Eugene Weekly : Movies : 9.20.07



Films open the Friday following date of EW publication unless otherwise noted. See archived movie reviews.

Eastern Promises: David Cronenberg (A History of Violence) again directs the always-stellar Viggo Mortensen, here playing a mysterious fellow with ties to a London crime family. Naomi Watts is the midwife caught up in the family’s net when she accidentally comes across evidence of their crimes. R. 96 min. VRC Stadium 15.

Good Luck Chuck: Chuck (Dane Cook) has a hex on him: every girl he dates finds true love with the next guy she dates. Enter Cam (Jessica Alba), a klutzy sweetheart Chuck falls for hard. Clearly, he’s got to wiggle out from under his strange curse. R. Cinemark. VRC Stadium 15.

Hot Rod: Andy Samberg (“Lazy Sunday”) leaps from your YouTube window to the big screen, playing Rod, an amateur stuntman whose stepdad is a big jerk. Samberg’s a charmer, but this movie is a total wreck. PG13. 88 min. Movies 12. (8/16)

Invasion, The: In their first pairing of the year (they’ll appear again together in The Golden Compass), Daniel Craig and Nicole Kidman star in this remake of Invasion of the Body Snatchers as the only people who can stop the creepy, emotion-stealing virus. Directed by Oliver Hirshbiegel. PG13. 93 min. Movies 12.

Resident Evil: Extinction: Alice (Milla Jovovich) is still trying to get rid of that pesky zombie-making virus. For this third film in the series, Alice gets new friends (we suspect they replace those zombified last time out) including Heroes‘ Ali Larter and singer Ashanti. R. Cinemark. VRC Stadium 15.

Sydney White: Sassy Sydney (Amanda Bynes) ditches her ditzy sorority sister for a house full of geeks (and there are seven of them! Get it?) and a chance at taking down the reigning wicked queen of campus. And surely she’s got to win a prince of a guy as well. PG-13. 108 min. Cinemark. VRC Stadium 15.

Talking Heads: A film from Italy, 1980, during the Adrian Belew era and the Remain in Light tour. “Likely the best unofficial Talking Heads film anywhere,” says press material. Not rated. Bijou LateNite.

Ten, The: Director David Wain (Wet Hot American Summer, also playing) twists up the Ten Commandments in this collection of hit or miss shorts that star a cross-section of young talent, from Gretchen Mol to Liev Schreiber to members of MTV’s awesome (and long-dead) sketch comedy show The State. More conversation piece than total success, the film stretches the boundaries of what’s funny now and then. R. 93 min. Bijou. See review this issue.

Video Slam: Monthly event invites video artists to submit short videos of up to 10 minutes for a competition that follows the format of the poetry slam. 4 pm Sept. 23, DIVA. Free. Those wishing to screen DVDs should arrive by 3:30 pm.

Films open the Friday following EW publication date unless otherwise noted. See archived reviews at



Balls of Fury: Y’know, there are a couple of scenes in this movie’s trailer that involve Christopher Walken and are actually kind of funny. The rest of it is a bunch of ball jokes. Plot? Super secret underground … ping pong tournament! PG13. 90 min. Cinemark. VRC Stadium 15.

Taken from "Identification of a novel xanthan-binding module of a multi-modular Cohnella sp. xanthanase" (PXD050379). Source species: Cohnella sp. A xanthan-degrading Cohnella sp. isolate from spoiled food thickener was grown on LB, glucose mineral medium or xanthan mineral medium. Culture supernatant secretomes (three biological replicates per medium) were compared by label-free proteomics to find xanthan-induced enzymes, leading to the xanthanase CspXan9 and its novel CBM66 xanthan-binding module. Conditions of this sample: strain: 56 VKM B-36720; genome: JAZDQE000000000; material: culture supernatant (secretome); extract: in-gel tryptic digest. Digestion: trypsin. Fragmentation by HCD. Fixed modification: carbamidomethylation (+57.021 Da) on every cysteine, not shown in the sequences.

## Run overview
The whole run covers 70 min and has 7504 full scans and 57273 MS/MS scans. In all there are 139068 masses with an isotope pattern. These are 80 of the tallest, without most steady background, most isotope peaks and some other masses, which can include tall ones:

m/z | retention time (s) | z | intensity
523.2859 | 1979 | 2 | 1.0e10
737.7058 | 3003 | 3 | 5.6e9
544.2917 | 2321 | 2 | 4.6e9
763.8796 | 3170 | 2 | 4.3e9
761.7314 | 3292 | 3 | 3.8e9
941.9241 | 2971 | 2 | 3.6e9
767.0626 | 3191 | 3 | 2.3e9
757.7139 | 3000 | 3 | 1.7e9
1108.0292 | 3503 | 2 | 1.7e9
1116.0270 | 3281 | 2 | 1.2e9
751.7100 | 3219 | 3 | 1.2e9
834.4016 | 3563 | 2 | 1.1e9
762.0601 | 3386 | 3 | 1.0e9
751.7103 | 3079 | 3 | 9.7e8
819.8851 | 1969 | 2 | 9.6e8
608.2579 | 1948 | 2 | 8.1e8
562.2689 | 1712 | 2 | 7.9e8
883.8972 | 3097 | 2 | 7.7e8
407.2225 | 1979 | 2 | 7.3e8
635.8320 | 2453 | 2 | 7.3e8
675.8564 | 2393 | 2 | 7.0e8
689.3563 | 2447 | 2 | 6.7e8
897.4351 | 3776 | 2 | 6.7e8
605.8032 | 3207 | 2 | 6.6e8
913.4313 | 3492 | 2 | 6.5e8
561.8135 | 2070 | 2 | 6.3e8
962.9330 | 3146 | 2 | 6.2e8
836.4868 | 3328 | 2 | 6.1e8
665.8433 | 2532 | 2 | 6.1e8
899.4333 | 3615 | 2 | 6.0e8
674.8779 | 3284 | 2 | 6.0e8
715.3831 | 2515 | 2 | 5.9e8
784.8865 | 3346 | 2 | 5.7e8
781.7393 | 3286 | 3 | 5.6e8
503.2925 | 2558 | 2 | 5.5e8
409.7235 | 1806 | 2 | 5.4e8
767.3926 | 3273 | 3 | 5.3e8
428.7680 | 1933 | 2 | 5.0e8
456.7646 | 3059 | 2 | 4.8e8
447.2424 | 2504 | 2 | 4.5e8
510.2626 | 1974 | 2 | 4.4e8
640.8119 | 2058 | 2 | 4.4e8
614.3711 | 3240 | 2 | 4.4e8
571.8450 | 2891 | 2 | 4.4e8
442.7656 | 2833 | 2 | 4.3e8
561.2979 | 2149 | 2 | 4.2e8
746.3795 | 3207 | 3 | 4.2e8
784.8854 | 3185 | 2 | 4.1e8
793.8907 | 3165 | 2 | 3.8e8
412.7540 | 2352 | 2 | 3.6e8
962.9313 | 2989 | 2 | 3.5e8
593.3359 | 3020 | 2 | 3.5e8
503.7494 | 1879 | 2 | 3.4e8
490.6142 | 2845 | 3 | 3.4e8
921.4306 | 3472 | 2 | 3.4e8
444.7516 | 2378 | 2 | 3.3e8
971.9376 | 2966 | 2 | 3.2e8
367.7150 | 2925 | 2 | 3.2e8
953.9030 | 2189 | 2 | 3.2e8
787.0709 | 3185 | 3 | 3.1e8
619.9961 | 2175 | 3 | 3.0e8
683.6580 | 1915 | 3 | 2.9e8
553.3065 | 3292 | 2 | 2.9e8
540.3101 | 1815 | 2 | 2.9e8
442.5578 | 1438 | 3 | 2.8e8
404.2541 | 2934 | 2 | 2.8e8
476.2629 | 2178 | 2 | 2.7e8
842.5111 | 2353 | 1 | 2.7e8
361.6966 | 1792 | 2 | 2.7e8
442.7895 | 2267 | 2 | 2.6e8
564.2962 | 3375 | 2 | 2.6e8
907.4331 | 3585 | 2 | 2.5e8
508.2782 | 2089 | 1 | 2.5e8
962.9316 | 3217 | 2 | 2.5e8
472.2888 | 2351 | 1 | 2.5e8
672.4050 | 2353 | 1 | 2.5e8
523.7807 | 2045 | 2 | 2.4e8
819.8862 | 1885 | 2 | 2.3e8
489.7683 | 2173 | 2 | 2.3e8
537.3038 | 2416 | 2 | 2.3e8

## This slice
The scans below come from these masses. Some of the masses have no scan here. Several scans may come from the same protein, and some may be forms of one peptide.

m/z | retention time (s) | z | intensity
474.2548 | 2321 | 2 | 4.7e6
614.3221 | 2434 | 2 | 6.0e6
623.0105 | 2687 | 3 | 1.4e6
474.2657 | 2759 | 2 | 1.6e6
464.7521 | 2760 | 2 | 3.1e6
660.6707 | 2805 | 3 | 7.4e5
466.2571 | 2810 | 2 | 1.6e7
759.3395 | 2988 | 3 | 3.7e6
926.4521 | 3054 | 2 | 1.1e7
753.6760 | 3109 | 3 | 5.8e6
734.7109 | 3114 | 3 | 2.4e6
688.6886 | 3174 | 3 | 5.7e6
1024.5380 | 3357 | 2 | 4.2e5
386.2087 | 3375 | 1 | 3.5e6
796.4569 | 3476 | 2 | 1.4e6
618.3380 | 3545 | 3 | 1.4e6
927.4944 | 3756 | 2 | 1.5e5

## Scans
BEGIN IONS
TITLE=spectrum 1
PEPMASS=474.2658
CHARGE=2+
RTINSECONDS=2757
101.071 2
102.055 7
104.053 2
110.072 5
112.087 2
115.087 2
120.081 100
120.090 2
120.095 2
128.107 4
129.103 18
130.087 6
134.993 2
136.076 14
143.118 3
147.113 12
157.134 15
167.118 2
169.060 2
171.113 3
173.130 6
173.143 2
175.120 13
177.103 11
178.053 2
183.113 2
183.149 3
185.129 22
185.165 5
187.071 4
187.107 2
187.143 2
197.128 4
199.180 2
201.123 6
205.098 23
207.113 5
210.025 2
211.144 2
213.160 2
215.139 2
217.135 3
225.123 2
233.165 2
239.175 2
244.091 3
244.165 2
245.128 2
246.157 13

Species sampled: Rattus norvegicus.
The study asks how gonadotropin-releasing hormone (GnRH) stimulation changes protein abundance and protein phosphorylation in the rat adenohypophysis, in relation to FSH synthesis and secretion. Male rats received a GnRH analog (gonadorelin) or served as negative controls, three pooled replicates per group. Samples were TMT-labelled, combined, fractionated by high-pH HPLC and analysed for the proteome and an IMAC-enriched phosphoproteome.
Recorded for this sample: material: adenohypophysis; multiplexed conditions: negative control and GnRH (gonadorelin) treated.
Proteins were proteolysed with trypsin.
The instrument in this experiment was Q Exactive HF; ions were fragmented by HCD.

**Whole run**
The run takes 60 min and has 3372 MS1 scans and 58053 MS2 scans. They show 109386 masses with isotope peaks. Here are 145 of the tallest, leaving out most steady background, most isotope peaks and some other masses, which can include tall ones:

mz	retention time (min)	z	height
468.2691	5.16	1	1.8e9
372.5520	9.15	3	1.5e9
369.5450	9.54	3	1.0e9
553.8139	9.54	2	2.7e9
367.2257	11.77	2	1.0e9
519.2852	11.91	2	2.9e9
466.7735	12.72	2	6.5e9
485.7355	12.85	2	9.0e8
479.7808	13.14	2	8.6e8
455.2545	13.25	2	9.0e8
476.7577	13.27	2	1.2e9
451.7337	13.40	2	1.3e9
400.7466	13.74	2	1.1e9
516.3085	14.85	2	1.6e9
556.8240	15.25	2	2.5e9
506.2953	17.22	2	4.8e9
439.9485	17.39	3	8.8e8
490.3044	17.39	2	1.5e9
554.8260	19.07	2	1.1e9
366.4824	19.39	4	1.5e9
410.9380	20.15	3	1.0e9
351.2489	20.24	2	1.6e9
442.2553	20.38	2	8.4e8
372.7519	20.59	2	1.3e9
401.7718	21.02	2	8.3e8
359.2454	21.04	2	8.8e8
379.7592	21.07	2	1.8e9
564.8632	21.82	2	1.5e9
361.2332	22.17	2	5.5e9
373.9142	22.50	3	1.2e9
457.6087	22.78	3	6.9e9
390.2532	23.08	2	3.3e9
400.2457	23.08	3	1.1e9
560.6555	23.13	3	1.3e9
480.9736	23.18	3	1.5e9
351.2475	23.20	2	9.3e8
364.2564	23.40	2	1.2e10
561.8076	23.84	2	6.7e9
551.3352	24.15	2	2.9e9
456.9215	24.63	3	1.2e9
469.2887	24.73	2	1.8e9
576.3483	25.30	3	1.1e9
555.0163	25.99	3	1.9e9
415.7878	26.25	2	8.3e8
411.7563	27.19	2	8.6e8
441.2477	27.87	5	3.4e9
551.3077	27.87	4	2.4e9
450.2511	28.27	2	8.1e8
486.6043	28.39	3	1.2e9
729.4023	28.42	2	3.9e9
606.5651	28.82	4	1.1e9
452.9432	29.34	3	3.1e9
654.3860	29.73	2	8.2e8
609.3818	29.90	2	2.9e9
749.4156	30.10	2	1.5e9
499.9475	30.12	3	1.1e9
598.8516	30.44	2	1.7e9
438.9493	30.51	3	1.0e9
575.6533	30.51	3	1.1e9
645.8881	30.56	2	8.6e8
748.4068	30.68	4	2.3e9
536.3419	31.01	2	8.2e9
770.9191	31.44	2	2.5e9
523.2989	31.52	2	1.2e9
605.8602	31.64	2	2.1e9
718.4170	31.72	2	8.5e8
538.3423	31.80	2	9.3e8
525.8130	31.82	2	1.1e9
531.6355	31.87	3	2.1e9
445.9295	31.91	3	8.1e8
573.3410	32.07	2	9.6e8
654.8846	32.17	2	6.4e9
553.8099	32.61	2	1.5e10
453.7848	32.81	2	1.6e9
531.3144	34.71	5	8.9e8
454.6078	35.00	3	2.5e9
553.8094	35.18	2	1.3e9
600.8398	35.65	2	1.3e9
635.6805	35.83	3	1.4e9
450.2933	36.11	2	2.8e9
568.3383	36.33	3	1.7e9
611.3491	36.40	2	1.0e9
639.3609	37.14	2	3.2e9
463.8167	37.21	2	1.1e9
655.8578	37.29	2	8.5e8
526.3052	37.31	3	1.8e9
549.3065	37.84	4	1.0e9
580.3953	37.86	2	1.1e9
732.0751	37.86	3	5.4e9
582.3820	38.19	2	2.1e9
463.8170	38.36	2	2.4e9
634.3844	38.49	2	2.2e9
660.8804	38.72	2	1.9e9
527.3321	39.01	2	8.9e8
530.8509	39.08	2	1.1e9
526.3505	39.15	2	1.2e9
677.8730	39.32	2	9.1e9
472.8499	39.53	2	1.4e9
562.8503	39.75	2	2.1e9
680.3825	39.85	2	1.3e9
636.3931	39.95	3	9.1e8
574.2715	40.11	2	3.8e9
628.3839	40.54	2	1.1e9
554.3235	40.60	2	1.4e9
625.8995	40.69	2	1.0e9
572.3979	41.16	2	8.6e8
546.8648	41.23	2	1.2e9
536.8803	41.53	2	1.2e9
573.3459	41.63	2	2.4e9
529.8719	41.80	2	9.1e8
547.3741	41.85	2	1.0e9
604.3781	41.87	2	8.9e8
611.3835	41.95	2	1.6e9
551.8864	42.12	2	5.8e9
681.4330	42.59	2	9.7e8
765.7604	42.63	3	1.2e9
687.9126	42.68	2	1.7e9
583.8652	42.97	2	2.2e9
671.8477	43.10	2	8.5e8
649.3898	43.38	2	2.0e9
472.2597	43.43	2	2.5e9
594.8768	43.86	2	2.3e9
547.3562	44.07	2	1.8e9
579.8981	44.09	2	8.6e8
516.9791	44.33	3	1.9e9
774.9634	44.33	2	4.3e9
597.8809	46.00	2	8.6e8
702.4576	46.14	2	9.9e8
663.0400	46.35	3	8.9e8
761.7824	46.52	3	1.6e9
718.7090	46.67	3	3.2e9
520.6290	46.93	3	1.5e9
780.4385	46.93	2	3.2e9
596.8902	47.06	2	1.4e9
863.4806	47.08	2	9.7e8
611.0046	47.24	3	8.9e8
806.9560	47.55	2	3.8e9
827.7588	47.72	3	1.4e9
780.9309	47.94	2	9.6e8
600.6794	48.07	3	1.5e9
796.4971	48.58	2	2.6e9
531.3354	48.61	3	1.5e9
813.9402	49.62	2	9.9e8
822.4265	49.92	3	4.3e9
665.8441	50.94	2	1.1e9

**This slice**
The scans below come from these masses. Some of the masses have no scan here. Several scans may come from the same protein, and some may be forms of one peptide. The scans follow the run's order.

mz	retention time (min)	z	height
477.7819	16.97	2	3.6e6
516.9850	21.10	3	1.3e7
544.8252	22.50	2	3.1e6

Bourne Ultimatum, The: “I remember everything,” says Matt Damon’s Jason Bourne in this film’s action-packed trailer. Director Paul Greengrass and the major players (Joan Allen, Julia Stiles) return to the series’ satisfying third installment, which finds Bourne hunting down his past in stunning locations. PG13. 111 min. Cinemark. VRC Stadium 15. (8/9)

Brave One, The: Jodie Foster plays a New York radio host who is attacked by a group of men who kill her fiancé (Naveen Andrews, from Lost). The experience leaves her shaken and transforms her into a vigilante in Neil Jordan’s dated-seeming film, which fails to fully investigate the questions its story seems to raise. R. 122 min. Cinemark. VRC Stadium 15. See review this issue.

Daddy Day Camp: C’mon, Cuba Gooding Jr., don’t you have an Oscar to live up to? Oh, never mind; just keep turning out claptrap like this sequel to Daddy Day Care. Now the daddies take the kids to camp! And things get out of control! No way! PG. 93 min. Movies 12.

Dragon Wars: The good: Dragons! In L.A.! The bad: The plot is a convoluted thing about magical powers, resurrected lovers and a dragon that will be able to ascend into heaven. Also, the biggest names in the cast are Jason Behr (Roswell) and Robert Forster. But still … dragons! In L.A.! Can it be better than Reign of Fire? PG13. 90 min. Cinemark. VRC Stadium 15.

Evan Almighty: Steve Carrell takes the starring role in this sequel to Bruce Almighty. Now, God (Morgan Freeman) wants Evan (Carrell), a former newscaster turned Congressman, to build an ark. Boy, that’s gonna involve a lot of critters. PG. 90 min. Movies 12.

1408: This adaptation of a Steven King short story, which stars John Cusack as a man alone in a horribly haunted hotel room, is getting surprisingly good reviews; Entertainment Weekly said it’s “reassuringly old-school gothic.” With Samuel L. Jackson, directed by Mikael Hâfström. PG13. 94 min. Movies 12.

Hairspray: Based on John Waters’ 1988 cult classic, Hairspray is about teenagers on a local Baltimore dance show — especially one short, plump, cheery girl who loves to dance. With John Travolta in drag. PG. 117 min. Cinemark. (7/26)

Halloween: Rob Zombie directs this remake of John Carpenter’s 1978 film, but opts to take a peek into the past that created Michael Myers. R. 109 min. Cinemark.

Harry Potter and the Order of the Phoenix: The Ministry of Magic is in denial about the return of Lord Voldemort, Hogwarts get a nasty new teacher and Harry … Harry’s in one kind of trouble or another throughout the mostly successful and only slightly disappointing fifth HP film. It’s not quite Prisoner of Azkaban, but it’s getting there. PG13. 138 min. Cinemark. (7/19)

I Now Pronounce You Chuck and Larry: Adam Sandler and Kevin James star as a couple of firefighters who, for various bureaucratic insurance reasons, claim to be domestic parners — all fun and games until the news gets ahold of the story. I’m sure all related issues are dealt with thoughtfully. Um, right. PG13. 110 min. Movies 12.